There’s Dido playing on the stage speakers before Gossling walks on, and it’s just the kind of change we need at this stage in the night. The serene sounds of Helen Croome’s ethereal voice float through the night like a feather. She starts the set with Challenge, a bold song concerning the anonymous abuse, whether online or from crowds. The audience loves her set, as she includes Never Expire, I Was Young, and her heartbreaking ballad A Lover’s Spat to eager ears.
Suppressing all impulses to do a 180 and walk back in the opposite direction from the Amphitheatre where 360 is playing, we find the Melbourne rapper continuing to rally against nothing in particular. He plays the usual songs you would expect, and may have had the misfortune of hearing on the radio, such as Live It Up and Boys Like You. There are a few guest appearances for the novelty factor, whose low-key status remains to be where 360 belongs.
Chrome Sparks eases us into the morning at the Mix Up stage. The Brooklyn producer has brought a drummer and instrumentalist, and they work up tense, polyrhythmic magic while he layers synthesiser arpeggios on top. The emotional outpouring and explosive sounds of Send The Pain On soon give way to the melting groove of Marijuana. The band are now loosened up, and finish the set with a feverishly passionate performance of Losing U and Goddess.
There’s a large crowd for BROODS this afternoon, but the hype seems to have preceded the band. The young New Zealand duo are accompanied by a drummer, although their stage presence is still slight. Georgia Nott’s voice proves incomprehensible over Caleb Nott’s thin-sounding synthesisers, and they seem to be at a loss as for knowing how to move around onstage. Nonetheless, the spectre of what the band could be hangs over the performance as they burn through Bridges and Mother & Father.
Mount Warning may be the first place to see the sun rise in Australia, but MT WARNING are not an equally bright epiphany yet. Their live show is compelling and adds electronic elements to an evocative soundscape over which Mikey Bee sings about hope and desperation, but the New South Whales band haven’t quite solved the equation when it comes to relating to an audience. Their set comes across as urgent, although the message is lost somewhere in a bottle.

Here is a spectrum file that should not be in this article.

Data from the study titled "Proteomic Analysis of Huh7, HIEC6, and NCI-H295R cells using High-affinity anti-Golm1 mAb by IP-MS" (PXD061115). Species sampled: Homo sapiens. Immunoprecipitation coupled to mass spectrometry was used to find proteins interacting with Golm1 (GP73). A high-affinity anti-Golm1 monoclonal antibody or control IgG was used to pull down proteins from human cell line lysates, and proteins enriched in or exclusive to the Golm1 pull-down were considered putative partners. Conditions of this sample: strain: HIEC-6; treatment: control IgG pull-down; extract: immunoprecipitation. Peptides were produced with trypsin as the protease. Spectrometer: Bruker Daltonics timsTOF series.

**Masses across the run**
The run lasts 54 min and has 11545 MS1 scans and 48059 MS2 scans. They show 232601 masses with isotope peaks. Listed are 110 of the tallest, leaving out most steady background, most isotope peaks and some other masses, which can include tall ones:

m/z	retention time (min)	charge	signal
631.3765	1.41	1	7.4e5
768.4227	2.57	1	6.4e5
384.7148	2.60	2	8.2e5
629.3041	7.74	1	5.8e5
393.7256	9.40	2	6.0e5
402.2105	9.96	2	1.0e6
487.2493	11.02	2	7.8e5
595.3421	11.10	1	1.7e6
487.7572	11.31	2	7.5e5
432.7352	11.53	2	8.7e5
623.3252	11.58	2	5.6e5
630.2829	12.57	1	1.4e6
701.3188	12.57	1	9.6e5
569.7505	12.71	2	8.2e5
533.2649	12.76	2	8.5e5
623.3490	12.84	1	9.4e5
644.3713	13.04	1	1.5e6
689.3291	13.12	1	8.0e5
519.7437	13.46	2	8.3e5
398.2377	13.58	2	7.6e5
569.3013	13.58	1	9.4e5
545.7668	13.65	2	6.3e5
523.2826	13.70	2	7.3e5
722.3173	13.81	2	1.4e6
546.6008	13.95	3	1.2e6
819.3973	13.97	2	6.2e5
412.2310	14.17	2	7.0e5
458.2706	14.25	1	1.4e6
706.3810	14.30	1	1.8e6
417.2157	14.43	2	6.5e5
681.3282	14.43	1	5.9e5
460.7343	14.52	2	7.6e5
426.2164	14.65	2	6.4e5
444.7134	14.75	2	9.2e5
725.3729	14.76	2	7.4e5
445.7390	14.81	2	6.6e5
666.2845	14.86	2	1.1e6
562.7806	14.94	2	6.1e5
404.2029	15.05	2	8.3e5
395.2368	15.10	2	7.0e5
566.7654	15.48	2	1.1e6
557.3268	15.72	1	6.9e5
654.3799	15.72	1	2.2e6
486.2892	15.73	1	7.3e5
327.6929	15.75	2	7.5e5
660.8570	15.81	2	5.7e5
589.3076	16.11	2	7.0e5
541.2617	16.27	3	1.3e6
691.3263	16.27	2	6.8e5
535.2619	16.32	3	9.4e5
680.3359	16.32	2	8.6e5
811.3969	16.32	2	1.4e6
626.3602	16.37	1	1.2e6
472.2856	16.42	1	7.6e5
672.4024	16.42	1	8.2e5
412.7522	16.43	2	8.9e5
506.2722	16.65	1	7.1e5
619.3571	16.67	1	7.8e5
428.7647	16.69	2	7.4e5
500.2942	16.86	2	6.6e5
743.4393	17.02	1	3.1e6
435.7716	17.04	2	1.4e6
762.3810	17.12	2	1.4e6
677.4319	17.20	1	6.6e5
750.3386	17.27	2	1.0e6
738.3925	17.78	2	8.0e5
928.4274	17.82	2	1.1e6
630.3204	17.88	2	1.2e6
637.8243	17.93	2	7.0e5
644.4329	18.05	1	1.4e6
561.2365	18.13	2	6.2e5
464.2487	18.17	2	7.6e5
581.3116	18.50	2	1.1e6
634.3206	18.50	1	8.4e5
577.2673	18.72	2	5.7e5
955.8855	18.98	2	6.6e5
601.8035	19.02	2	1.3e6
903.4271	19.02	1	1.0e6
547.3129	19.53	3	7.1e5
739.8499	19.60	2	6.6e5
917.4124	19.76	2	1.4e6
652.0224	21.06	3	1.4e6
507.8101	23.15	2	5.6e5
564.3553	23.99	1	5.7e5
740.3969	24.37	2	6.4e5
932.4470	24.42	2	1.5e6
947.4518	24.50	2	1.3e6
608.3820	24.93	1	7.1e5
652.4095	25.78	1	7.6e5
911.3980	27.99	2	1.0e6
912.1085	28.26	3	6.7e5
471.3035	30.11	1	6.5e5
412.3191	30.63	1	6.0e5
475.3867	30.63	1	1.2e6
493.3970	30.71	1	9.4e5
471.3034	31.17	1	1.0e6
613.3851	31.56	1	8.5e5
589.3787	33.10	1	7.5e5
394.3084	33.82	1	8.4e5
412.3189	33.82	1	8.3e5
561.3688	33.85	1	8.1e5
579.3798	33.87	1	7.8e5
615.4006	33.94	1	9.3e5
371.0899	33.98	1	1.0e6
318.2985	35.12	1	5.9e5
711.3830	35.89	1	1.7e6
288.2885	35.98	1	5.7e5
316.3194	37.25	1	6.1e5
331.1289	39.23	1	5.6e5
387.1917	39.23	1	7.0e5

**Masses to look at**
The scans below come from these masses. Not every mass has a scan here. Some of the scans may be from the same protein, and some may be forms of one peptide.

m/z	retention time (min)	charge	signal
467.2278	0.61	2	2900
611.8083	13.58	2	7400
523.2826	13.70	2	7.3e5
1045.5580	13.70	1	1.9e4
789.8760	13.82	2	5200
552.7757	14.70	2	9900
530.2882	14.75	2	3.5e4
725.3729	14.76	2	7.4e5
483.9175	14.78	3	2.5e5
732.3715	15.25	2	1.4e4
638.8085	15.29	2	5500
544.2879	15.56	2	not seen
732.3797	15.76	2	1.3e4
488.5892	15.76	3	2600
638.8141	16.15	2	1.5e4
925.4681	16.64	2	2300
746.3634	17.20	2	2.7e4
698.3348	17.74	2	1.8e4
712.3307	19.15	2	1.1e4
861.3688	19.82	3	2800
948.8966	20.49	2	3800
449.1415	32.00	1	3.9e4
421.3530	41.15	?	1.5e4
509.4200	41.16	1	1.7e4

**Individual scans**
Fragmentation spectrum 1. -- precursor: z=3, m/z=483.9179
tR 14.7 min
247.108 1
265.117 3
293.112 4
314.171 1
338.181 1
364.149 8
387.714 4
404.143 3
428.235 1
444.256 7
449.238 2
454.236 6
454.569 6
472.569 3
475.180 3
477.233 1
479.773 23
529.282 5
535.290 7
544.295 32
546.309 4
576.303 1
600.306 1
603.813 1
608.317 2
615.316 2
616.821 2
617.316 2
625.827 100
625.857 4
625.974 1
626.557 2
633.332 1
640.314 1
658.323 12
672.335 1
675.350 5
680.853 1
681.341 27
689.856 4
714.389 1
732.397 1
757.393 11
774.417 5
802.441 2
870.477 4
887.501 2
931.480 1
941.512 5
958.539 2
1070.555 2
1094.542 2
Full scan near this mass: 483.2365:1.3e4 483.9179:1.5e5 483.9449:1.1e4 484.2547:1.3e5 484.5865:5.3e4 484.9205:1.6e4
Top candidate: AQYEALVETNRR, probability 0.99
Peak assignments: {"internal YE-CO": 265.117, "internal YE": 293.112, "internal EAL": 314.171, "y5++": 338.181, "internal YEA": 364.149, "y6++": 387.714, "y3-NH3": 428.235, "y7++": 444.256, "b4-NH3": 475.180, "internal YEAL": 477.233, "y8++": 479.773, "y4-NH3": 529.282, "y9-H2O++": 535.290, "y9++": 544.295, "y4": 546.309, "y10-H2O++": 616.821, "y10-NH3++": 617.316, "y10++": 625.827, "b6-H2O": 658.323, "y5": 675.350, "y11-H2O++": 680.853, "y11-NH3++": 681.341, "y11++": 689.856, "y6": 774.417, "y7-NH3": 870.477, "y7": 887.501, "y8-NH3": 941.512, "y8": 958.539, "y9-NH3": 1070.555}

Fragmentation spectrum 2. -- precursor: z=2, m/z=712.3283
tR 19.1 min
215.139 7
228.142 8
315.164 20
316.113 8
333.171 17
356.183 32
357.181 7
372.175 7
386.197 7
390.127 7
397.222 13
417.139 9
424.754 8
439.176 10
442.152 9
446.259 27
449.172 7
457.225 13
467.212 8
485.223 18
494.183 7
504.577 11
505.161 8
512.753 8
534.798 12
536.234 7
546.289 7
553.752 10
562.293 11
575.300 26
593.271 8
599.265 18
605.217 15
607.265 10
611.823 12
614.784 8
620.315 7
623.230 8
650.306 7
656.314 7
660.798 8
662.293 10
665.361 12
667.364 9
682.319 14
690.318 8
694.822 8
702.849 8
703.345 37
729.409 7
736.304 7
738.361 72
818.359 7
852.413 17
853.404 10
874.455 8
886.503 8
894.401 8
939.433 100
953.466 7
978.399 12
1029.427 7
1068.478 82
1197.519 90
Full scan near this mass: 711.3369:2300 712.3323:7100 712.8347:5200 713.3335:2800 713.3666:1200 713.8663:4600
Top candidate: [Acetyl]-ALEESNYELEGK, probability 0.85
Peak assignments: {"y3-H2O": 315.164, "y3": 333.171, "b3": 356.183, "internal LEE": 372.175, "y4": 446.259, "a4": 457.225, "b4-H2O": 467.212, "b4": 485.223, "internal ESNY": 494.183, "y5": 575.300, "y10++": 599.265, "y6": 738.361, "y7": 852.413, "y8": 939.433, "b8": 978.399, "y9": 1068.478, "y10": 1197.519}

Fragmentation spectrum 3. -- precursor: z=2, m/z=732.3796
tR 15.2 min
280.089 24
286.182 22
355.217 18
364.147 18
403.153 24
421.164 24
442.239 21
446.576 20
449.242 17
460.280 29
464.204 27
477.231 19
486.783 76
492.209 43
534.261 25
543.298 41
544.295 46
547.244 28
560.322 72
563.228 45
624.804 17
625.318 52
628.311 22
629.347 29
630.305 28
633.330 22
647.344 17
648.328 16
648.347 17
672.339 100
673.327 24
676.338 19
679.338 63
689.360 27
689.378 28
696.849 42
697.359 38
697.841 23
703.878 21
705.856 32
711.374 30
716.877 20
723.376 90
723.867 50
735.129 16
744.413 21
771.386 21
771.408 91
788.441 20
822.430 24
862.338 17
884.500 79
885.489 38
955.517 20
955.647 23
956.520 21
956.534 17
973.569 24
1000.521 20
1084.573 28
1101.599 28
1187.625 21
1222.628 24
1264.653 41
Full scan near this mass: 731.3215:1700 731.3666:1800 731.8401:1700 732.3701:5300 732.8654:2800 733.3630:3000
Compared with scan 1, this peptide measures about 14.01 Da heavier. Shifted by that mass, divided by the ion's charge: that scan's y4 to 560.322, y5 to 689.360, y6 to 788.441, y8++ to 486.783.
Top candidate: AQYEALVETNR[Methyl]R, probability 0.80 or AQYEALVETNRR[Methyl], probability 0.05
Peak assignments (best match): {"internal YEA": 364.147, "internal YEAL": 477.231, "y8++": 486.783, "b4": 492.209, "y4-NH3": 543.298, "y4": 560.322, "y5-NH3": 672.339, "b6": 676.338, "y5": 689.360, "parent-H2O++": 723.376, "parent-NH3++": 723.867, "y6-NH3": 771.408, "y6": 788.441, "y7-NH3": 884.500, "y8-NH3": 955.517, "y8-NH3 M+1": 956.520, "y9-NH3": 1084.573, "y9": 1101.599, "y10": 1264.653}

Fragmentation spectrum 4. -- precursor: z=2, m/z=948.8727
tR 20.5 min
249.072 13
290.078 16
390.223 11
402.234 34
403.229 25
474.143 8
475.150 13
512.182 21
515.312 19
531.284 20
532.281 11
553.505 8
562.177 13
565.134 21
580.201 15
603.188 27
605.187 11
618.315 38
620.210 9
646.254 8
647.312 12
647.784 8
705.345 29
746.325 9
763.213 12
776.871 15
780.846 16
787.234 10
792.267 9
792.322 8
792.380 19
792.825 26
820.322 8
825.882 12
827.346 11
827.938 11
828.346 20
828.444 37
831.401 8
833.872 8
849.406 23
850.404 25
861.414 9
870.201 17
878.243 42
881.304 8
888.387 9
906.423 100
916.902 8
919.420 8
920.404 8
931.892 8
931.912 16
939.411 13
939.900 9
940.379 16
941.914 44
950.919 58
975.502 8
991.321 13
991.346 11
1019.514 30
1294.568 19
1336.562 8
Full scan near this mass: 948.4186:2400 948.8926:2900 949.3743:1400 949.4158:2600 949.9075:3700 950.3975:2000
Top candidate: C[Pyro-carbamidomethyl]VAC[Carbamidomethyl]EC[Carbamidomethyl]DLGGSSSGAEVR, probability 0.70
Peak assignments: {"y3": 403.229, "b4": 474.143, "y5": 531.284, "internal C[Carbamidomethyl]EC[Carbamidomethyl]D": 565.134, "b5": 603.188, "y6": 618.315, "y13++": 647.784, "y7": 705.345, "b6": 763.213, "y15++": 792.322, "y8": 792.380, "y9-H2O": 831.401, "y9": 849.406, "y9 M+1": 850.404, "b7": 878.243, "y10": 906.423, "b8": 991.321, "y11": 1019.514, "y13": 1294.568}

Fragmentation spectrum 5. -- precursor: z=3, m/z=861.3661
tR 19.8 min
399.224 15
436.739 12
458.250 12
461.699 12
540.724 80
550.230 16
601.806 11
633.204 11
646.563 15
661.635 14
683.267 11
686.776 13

Illy plays his feel-good brand of Australian hip-hop to a packed tent of fans. He works the crowd with the standard hip-hop textbook moves of call and response, hand gestures, and a good pair of baggy jeans. Onstage with a drummer and DJ, his instrumentals are coloured nicely by the live playing, which add a sense to drama to his music, and bring his performance closer to his cinematic vision. The backing tracks help him out on the choruses, and the crowd love On and On and Cigarettes so much that he barely needs to try sing himself, which is most rapper’s Achilles’ heel.
They’re either the ones that started it all, or the ones that are truly to blame, depending on your preference towards Australian rappers. Adelaide long-stayers Hilltop Hoods are trying to recapture the vibe tonight, playing an oddly-structured set of early album classics and recent hits. The Nosebleed Section gets and early showing, while Dan Sultan is brought out for The Hard Road and Won’t Let You Down. We’re still trying to decided whether a whole song about handshakes is the most hip-hop concept we’ve ever heard of, of the stupidest. It’s quite possibly both, but the trio, accompanied by Plutonic Lab on drums, close out their set as proud originators of what is now a huge sub-genre.
- I’ve started writing for Australian street press The Music. Here’s some of my favourite work:
Joakim - Tropics of Love
La Roux - Trouble In Paradise
Client Liaison at Alhambra Lounge, May 2014
The Swiss at Alhambra Lounge, May 2014
- Audrey Hepburn is often quoted as saying, “I was born with an enormous need for affection, and a terrible need to give it.” I have always felt an intense desire to share things that I love.
Whether this started at school, when I would enjoy trying to teach my high school friend the meaning behind the novels we were assigned, or whether it was simply from being brought up spending a lot of time with older kids who I felt the need to impress, I am not sure.
Either way, I never feel like I have full emotional closure until I’ve shared what I’ve experienced with someone else. It feel selfish to withhold a new favourite song, sentence, or sentiment.
With this in mind, I thought I would share a few mixtape tracklists I have made for friends over the last few years. I hope you enjoy them, as I enjoyed making them.